Glazed tiles, soaring minarets and a central dome don’t make a mosque, any more than a steeple makes a church.
In the early days of Islam, when Muslims numbered in the dozens, Mohammed’s followers prayed together in the open courtyard outside his house in Medina. Once the numbers of the faithful grew a little larger, the Prophet stood on a portable set of steps so he could be seen and heard when he preached. Mohammed’s brother-in-law issued the call to prayer from the flat roof of the house: no minaret needed.
Over the centuries, elements of the little house in Medina developed into a set of architectural components that most Muslims, in most places, at most times, agreed made a mosque. A large open space where the community could gather for the Friday prayer. A qibla wall that pointed out the direction of Mecca, usually marked with a decorated niche (mihrab). A source of water for the ritual ablutions that every Muslim must perform before the five daily prayers. Even that portable set of steps lived on in the elaborate stairs that in many mosques lead up to the pulpit (minbar) from which the community’s religious leader preaches after the Friday prayer. Minaret optional.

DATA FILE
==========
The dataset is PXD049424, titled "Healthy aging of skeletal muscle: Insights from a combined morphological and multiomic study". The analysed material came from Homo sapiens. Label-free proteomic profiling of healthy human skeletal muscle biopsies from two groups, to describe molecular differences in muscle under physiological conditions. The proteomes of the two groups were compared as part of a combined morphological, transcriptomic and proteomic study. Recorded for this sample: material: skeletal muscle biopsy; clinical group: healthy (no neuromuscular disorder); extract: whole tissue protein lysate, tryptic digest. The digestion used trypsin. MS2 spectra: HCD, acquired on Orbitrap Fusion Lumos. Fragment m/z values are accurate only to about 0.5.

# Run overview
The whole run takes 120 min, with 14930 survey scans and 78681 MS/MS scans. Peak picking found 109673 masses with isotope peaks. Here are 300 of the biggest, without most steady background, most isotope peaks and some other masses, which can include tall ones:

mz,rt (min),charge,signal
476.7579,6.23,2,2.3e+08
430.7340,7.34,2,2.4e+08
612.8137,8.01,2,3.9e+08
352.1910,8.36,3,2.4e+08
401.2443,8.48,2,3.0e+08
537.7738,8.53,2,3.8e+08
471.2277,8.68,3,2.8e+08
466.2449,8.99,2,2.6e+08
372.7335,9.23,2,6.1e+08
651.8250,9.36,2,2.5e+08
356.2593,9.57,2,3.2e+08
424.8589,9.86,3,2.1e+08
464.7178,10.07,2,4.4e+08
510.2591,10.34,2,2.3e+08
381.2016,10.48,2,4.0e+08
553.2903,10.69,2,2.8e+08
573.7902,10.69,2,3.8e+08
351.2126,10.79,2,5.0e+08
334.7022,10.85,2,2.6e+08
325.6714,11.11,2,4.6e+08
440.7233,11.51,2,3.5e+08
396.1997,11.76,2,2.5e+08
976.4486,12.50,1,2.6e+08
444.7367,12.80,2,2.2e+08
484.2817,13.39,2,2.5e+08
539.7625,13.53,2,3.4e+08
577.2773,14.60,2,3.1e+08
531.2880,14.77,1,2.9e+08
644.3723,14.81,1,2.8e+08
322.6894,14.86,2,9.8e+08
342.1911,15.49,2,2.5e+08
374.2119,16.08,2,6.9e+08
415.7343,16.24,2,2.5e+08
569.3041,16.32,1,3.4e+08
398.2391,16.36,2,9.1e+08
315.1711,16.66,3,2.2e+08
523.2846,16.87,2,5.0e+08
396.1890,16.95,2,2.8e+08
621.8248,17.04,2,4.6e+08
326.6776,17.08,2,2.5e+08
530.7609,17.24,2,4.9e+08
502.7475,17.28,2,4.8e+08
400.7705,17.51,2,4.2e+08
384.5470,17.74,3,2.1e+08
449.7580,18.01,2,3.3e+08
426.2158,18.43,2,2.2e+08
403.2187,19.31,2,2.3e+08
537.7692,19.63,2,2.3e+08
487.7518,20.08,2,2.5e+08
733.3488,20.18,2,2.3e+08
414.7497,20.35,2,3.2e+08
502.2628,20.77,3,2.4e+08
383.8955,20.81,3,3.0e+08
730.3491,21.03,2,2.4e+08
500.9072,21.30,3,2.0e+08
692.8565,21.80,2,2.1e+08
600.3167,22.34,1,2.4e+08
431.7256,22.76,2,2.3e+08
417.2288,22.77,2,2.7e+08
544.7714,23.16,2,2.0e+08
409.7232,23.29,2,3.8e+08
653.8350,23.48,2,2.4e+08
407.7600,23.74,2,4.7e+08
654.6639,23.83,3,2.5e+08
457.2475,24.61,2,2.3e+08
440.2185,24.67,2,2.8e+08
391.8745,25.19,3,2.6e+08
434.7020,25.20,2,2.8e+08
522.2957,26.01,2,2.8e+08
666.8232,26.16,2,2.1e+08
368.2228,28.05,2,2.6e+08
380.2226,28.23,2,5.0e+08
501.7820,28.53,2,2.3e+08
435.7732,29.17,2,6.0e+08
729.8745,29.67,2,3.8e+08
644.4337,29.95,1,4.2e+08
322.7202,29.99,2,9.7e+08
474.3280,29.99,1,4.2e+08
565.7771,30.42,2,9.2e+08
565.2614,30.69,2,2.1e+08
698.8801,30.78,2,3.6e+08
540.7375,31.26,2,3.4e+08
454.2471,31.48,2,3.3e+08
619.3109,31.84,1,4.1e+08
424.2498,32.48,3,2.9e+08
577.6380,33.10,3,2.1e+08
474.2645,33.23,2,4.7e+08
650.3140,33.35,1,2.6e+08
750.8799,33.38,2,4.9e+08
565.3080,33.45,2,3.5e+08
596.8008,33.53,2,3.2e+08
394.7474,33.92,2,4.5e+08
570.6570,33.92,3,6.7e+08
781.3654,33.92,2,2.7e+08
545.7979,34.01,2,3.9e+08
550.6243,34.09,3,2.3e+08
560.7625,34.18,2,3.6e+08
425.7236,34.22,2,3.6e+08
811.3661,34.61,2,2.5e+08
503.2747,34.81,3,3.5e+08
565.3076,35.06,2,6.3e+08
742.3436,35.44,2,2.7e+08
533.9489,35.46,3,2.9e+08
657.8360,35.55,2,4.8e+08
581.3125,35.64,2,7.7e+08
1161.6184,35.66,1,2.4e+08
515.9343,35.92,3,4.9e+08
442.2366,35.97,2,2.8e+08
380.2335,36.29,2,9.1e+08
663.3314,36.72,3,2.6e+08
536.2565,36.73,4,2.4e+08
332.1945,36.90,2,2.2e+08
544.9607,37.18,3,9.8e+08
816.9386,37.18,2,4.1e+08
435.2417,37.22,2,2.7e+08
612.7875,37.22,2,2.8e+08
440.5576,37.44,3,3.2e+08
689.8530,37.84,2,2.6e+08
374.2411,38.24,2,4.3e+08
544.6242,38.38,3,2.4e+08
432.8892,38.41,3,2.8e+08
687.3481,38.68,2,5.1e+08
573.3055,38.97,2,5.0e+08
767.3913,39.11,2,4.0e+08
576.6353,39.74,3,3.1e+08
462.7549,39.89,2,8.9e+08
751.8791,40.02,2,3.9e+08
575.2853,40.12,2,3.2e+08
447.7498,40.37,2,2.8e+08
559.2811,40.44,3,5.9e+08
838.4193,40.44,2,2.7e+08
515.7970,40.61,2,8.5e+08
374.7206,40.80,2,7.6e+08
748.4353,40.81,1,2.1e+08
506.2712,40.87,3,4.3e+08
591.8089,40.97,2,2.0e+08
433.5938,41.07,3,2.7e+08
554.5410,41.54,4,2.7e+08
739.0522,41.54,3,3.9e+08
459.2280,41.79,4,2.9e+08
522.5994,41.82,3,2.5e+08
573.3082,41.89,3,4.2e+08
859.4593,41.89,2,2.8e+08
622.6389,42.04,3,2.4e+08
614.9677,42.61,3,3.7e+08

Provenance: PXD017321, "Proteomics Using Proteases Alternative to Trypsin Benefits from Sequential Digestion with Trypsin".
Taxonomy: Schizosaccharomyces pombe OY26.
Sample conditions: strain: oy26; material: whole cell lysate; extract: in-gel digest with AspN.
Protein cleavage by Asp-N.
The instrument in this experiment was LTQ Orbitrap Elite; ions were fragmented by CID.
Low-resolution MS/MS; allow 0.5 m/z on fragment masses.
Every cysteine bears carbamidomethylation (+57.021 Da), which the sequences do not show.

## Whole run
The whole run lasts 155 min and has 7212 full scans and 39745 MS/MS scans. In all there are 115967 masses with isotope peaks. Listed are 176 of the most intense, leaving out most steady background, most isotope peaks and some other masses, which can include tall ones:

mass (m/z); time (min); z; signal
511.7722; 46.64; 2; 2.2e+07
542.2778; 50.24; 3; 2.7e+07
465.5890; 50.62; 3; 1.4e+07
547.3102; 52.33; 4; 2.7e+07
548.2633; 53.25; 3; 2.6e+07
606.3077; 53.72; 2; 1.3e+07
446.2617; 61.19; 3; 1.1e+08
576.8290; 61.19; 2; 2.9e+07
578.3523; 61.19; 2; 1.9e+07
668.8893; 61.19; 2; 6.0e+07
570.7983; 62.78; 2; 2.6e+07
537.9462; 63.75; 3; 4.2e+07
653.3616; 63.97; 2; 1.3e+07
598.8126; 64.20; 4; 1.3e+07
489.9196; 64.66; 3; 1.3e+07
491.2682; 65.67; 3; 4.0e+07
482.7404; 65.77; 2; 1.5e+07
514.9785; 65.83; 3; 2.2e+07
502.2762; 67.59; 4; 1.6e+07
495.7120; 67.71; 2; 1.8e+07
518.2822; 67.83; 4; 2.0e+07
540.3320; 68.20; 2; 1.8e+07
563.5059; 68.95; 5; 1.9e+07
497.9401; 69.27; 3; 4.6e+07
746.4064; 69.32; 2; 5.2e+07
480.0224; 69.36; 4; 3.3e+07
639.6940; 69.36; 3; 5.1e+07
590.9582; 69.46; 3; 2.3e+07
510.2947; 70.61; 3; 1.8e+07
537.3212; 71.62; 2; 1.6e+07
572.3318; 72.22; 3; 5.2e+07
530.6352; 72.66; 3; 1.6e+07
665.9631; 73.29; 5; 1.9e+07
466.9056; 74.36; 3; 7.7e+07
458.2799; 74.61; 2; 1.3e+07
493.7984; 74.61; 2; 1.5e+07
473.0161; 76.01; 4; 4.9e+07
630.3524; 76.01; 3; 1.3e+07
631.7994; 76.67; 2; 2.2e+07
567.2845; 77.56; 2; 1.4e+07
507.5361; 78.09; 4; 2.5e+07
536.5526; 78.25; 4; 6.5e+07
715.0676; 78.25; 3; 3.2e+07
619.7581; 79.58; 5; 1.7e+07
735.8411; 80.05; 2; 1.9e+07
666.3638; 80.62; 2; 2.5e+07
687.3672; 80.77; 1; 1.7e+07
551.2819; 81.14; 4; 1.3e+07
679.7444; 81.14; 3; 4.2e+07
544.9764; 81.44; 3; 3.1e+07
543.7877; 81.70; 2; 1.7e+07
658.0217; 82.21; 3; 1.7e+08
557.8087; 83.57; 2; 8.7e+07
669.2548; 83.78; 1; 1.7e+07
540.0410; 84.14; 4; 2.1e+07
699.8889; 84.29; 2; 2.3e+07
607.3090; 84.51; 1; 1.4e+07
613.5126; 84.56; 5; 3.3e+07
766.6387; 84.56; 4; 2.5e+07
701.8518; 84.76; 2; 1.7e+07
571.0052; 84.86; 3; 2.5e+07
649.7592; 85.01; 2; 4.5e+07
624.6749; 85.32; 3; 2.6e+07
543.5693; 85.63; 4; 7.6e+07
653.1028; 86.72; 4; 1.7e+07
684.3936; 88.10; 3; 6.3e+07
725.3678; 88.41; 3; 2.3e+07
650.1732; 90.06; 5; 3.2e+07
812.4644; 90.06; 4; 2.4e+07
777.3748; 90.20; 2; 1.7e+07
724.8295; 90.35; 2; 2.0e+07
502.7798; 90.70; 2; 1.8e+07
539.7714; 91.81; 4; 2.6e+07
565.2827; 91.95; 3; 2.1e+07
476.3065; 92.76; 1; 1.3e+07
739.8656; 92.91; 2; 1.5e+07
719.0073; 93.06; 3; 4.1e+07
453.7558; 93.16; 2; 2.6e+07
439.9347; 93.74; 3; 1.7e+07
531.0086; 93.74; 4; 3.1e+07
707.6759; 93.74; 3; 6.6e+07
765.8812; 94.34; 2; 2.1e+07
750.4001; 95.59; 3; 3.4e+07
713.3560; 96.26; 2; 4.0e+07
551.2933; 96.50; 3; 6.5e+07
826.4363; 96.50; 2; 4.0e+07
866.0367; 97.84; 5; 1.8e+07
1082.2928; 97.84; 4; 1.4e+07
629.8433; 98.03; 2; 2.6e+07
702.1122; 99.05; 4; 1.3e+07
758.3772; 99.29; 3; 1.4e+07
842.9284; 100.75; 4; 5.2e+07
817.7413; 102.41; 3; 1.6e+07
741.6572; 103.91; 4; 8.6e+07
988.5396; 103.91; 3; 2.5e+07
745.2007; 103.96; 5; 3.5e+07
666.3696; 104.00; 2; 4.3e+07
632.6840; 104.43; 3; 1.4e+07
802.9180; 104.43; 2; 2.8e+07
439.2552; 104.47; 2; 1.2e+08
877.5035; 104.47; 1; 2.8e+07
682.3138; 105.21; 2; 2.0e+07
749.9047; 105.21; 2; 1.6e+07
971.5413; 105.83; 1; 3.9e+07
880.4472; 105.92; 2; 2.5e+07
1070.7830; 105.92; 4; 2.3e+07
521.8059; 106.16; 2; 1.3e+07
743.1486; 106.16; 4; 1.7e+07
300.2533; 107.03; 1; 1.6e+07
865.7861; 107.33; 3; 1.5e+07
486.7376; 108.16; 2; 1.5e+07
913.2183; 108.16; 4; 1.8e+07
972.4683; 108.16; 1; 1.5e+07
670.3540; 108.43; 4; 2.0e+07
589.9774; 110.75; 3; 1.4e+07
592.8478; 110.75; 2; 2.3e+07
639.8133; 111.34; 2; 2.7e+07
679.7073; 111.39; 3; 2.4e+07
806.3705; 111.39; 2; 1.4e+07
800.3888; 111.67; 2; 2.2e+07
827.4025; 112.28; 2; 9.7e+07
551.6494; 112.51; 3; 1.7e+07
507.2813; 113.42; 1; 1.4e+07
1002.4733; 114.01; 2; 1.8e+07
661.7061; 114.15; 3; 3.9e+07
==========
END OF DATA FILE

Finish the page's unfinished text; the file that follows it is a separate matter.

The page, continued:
There may be a consensus about what a mosque must include, but there has never been a consensus about what a mosque looks like. Muslims around the world have used local materials and local ideas about sacred spaces to create a wide variety of building forms. Mosques have been modeled on Byzantine churches, Hindu temples, and the little brown church in the dell. They’ve included hospitals, libraries, fountains, schools, soup kitchens, and the medieval equivalent of a truck stop. They’ve been built from marble, bamboo, clapboard, and mud. The one thing all of them have in common is the qibla wall shows worshippers which way to turn toward Mecca.
In the next few posts, I’ll introduce you to some of my favorite mosques and the people who built them. You may be surprised.